I don't have concerns that the high deductible policy I have will no longer be available.  I was hoping for something to give me a better policy at a lower cost.  What does concern me what will happen to insurance premiums as insurers have to cover anyone and have no caps.  I could have missed the discussion on this but so far have not heard any plans to keep premium costs down.  Insurers will have little problem justifying huge premium increases when they have to cover anyone with no caps.    

    They will recoup (5.00 / 1) (#111)
    by gyrfalcon on Wed Sep 09, 2009 at 09:20:27 PM EST
    in spades because of all those healthy young currently uninsured people being forced into the system.  Don't you worry about the insurance companies.  They're making out like bandits with this, which is why they've been behind it from the get-go.

    If they get the individual mandate, which they will, they can easily absorb all kinds of restrictions and regulations.


    Maybe I wasn't clear (5.00 / 1) (#135)
    by standingup on Wed Sep 09, 2009 at 09:58:13 PM EST
    I am not worried one bit about the insurance companies being hurt or at risk with reforms.  I am afraid they will put their actuaries to work to justify hiking premiums up to the point I can't afford coverage.  

    I am well over 25 years away from Medicare and can't afford premiums that continue to rise at the rate they have until I am eligible.  My other pays close to $1000 a month for a high deductible (I believe $5000) policy now.  What are they going to do to protect those with coverage now that won't be eligible for the exchange or other proposed solutions for those without coverage?  I was hoping to have a strong public option so I could drop what have now and get coverage through it.  


    No, I understand (none / 0) (#156)
    by gyrfalcon on Wed Sep 09, 2009 at 11:58:15 PM EST
    I'm just trying to say that at least they won't be able to justify raising premiums because of the package that comes out of Washington as long as it has that individual mandate.

    I actually suspect that the mandate will keep them from raising premiums much for at least a little while.  They'll be too busy signing up all those folks who will flood the system.

    I haven't heard a single word in all this about any kind of restraint on premiums, but it really seems hard to believe there won't be any at all.  As you say, it's the great big gaping hole in the whole package if it isn't addressed even minimally.

    Presumably, the idea of subsidies will at least keep you (and me) from being bankrupted by premiums alone, but I have no confidence any of these people have a clue about what it's like to live on the financial margins.  You tell me my insurance costs will be capped at 15 percent of my income, and I'm dead.  I'm done.  I can't live with that and pay my other bills.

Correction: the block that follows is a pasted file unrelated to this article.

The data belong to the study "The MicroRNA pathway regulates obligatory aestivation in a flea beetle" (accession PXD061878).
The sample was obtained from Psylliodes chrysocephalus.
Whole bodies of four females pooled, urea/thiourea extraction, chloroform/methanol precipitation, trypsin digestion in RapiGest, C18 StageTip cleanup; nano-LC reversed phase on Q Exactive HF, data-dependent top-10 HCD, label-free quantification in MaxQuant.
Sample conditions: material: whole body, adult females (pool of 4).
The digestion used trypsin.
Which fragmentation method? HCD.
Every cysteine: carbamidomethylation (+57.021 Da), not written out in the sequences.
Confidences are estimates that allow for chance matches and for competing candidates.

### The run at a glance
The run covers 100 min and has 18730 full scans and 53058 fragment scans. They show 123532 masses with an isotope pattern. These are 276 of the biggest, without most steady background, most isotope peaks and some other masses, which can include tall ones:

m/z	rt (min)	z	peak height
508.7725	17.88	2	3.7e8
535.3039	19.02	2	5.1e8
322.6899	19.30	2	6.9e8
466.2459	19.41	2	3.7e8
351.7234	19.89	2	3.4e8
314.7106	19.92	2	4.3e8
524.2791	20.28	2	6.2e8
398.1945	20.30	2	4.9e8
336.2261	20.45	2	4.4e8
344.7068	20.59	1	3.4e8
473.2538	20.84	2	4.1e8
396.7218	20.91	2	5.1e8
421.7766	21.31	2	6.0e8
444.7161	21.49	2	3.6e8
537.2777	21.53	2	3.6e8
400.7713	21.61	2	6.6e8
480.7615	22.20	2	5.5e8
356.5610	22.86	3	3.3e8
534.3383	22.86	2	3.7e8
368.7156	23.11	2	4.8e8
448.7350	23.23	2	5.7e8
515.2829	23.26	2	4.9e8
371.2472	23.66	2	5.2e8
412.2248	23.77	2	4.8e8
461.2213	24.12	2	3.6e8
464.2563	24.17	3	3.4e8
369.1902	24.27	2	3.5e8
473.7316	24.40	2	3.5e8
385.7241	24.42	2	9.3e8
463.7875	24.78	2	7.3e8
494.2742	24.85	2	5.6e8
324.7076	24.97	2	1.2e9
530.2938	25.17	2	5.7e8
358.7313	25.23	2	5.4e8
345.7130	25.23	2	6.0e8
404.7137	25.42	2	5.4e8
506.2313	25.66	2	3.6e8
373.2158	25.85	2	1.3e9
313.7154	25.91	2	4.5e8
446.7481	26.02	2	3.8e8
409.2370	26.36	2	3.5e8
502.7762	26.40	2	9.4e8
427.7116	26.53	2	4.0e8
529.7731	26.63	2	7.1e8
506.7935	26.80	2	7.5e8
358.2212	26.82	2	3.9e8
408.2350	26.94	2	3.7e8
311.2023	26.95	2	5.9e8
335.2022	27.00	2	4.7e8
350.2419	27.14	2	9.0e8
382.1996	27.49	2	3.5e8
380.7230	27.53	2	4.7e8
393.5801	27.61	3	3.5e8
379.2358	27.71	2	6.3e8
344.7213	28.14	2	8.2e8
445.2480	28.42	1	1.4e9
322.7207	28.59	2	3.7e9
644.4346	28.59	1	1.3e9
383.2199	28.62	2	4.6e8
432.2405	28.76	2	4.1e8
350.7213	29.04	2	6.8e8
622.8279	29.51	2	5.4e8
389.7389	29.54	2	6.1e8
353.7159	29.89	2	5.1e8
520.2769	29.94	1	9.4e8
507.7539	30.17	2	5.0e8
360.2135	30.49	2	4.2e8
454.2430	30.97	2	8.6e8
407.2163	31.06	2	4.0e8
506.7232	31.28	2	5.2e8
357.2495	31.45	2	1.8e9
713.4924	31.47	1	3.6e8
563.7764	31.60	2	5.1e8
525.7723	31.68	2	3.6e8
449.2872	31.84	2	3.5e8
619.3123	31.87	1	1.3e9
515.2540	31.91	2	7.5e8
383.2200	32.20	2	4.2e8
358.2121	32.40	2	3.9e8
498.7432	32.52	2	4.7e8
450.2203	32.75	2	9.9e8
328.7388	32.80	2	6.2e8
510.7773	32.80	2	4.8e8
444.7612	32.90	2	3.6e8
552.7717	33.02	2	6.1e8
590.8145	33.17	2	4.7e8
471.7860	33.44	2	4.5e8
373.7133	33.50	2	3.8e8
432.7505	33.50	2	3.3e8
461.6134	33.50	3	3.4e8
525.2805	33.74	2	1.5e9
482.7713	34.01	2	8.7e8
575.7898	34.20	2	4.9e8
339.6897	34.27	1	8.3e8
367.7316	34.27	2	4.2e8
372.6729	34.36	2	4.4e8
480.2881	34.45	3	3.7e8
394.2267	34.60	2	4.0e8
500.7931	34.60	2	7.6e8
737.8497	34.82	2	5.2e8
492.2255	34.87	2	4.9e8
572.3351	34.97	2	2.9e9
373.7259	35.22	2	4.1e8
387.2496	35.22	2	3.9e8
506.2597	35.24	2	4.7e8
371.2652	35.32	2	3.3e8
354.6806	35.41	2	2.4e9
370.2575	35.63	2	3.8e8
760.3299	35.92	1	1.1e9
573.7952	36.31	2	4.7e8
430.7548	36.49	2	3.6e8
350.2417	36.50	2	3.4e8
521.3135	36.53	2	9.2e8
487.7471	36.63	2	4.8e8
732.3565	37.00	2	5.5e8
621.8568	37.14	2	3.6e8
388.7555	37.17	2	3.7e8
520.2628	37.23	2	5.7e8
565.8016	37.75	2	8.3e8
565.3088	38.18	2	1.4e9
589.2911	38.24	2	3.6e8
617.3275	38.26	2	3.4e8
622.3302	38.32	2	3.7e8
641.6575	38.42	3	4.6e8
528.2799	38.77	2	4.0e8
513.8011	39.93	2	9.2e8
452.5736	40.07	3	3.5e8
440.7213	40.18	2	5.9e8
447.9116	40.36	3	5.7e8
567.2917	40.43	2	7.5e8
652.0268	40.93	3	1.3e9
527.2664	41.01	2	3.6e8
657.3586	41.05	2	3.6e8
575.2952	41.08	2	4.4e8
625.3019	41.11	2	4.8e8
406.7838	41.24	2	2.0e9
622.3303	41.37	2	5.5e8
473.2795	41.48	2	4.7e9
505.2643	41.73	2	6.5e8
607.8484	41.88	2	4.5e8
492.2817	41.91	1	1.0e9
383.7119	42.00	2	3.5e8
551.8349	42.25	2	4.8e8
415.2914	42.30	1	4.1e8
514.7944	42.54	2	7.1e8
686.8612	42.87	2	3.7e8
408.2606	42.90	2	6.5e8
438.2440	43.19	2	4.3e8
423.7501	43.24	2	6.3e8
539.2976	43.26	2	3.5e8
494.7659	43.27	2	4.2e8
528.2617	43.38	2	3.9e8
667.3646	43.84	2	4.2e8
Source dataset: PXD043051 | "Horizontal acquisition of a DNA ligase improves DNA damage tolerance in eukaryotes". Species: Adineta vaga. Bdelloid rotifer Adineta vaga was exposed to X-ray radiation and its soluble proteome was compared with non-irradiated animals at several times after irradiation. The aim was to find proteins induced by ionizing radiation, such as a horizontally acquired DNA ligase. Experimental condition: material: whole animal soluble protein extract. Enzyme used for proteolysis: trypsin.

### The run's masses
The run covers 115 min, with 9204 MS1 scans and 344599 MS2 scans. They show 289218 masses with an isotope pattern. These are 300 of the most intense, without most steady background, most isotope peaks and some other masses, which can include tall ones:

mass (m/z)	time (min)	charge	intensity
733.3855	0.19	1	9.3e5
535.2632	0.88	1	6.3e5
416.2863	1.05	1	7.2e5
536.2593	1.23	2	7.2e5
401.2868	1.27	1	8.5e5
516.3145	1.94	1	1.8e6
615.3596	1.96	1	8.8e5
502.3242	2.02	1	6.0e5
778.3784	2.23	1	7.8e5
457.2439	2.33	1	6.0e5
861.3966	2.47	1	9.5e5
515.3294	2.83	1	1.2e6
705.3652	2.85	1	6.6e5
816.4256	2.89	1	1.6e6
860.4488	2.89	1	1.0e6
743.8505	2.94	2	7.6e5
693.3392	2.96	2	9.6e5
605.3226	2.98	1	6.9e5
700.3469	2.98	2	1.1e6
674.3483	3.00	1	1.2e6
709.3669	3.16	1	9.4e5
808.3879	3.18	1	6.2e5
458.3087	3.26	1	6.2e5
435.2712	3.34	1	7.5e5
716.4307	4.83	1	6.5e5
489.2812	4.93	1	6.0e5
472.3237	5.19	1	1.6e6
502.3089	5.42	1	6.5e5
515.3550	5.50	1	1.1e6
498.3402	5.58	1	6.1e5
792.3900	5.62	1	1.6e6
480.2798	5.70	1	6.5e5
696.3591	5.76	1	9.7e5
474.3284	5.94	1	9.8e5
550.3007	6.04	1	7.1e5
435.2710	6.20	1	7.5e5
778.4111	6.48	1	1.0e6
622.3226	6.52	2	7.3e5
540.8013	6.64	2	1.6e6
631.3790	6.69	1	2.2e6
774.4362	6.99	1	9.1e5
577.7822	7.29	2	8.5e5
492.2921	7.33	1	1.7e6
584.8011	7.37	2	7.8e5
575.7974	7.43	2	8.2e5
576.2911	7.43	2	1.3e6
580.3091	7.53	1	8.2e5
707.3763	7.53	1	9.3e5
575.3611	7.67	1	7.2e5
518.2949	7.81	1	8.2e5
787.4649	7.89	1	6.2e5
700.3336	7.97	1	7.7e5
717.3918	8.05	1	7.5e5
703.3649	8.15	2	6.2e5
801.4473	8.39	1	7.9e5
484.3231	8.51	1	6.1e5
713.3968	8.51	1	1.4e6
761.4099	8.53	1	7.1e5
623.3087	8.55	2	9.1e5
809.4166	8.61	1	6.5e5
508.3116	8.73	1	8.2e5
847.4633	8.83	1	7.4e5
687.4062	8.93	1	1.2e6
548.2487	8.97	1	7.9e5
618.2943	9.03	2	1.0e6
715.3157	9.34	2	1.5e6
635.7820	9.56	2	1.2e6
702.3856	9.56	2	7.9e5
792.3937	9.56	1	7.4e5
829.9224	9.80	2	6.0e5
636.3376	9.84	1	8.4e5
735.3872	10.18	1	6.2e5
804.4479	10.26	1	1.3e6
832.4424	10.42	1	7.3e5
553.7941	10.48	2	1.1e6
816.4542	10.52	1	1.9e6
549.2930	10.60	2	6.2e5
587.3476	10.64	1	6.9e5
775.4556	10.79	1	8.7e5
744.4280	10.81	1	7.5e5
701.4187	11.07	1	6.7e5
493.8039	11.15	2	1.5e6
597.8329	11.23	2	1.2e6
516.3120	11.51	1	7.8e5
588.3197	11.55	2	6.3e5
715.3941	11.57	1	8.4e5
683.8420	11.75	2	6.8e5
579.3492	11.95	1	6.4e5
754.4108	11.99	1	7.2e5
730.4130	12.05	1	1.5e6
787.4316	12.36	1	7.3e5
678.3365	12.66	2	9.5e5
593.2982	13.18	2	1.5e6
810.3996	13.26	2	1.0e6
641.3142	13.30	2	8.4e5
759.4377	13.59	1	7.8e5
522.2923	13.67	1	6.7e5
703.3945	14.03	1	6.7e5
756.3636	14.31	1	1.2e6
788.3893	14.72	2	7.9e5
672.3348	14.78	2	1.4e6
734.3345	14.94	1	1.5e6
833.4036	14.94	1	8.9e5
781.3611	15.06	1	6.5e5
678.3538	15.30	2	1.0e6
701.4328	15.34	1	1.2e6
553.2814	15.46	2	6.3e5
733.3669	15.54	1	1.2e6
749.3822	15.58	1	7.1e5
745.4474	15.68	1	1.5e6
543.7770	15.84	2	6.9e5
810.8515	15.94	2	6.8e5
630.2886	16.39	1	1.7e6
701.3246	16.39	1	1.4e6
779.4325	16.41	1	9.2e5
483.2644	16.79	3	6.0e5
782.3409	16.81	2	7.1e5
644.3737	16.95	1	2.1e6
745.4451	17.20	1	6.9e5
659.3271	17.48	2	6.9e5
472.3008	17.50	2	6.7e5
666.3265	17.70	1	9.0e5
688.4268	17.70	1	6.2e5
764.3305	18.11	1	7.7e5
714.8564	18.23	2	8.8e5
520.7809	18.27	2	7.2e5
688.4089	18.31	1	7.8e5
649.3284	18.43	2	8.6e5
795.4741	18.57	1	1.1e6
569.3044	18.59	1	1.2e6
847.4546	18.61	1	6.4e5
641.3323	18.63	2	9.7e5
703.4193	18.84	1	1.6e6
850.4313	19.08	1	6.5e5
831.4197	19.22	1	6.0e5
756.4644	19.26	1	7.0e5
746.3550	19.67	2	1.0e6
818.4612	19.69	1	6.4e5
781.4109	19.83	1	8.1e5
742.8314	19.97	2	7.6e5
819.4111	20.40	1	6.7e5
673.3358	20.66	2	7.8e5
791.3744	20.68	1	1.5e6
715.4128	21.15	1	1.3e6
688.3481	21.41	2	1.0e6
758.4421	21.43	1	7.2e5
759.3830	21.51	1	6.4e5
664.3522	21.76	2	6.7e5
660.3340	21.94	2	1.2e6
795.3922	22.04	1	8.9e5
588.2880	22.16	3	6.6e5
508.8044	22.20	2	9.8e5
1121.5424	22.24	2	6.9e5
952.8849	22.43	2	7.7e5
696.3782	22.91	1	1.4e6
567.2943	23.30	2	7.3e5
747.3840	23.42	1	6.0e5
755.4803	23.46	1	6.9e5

Good to know I'm (none / 0) (#50)
    by coast on Wed Sep 09, 2009 at 08:55:06 PM EST
    not the only one who is still confused.  Glad we got to hear 45 min. of nothing.

    How about those of us on COBRA policies? (none / 0) (#51)
    by katiebird on Wed Sep 09, 2009 at 08:55:07 PM EST
    I've got a lifetime access to COBRA -- but the premiums are killing us.  And there is NO way to absorb 4 years of rising premiums....

    Is this MY only option?  Or can my family join the public option?  I don't get it.

    You might want to talk to your provider (5.00 / 2) (#65)
    by coast on Wed Sep 09, 2009 at 09:01:19 PM EST
    COBRA coverage has coverage term limits.  Usually between 18 and 36 months.

    katiebird, (5.00 / 2) (#72)
    by ChiTownDenny on Wed Sep 09, 2009 at 09:05:20 PM EST
    lifetime COBRA doesn't sound accurate.  You might want to check on that.  

    It's a retirement benefit (5.00 / 1) (#103)
    by katiebird on Wed Sep 09, 2009 at 09:17:14 PM EST
    Required by Kansas Law. And BELIEVE me -- I verified it and verified it again.  In fact the people in the benefits office got to know me by name I was in there so often.  

    The Medical part sunsets when I turn 65 but, the dental & optical continue forever....

    Or as long as I can keep paying the budget-busting premiums....

    I was hoping to hang on until the reforms could take over.  But, it didn't occur to me that I might actually be locked in forever!


    I'm confused (none / 0) (#70)
    by shoephone on Wed Sep 09, 2009 at 09:04:09 PM EST
    I thought COBRA was merely a connector plan in between jobs where insurance is covered by employer.

    Insured (none / 0) (#92)
    by waldenpond on Wed Sep 09, 2009 at 09:14:22 PM EST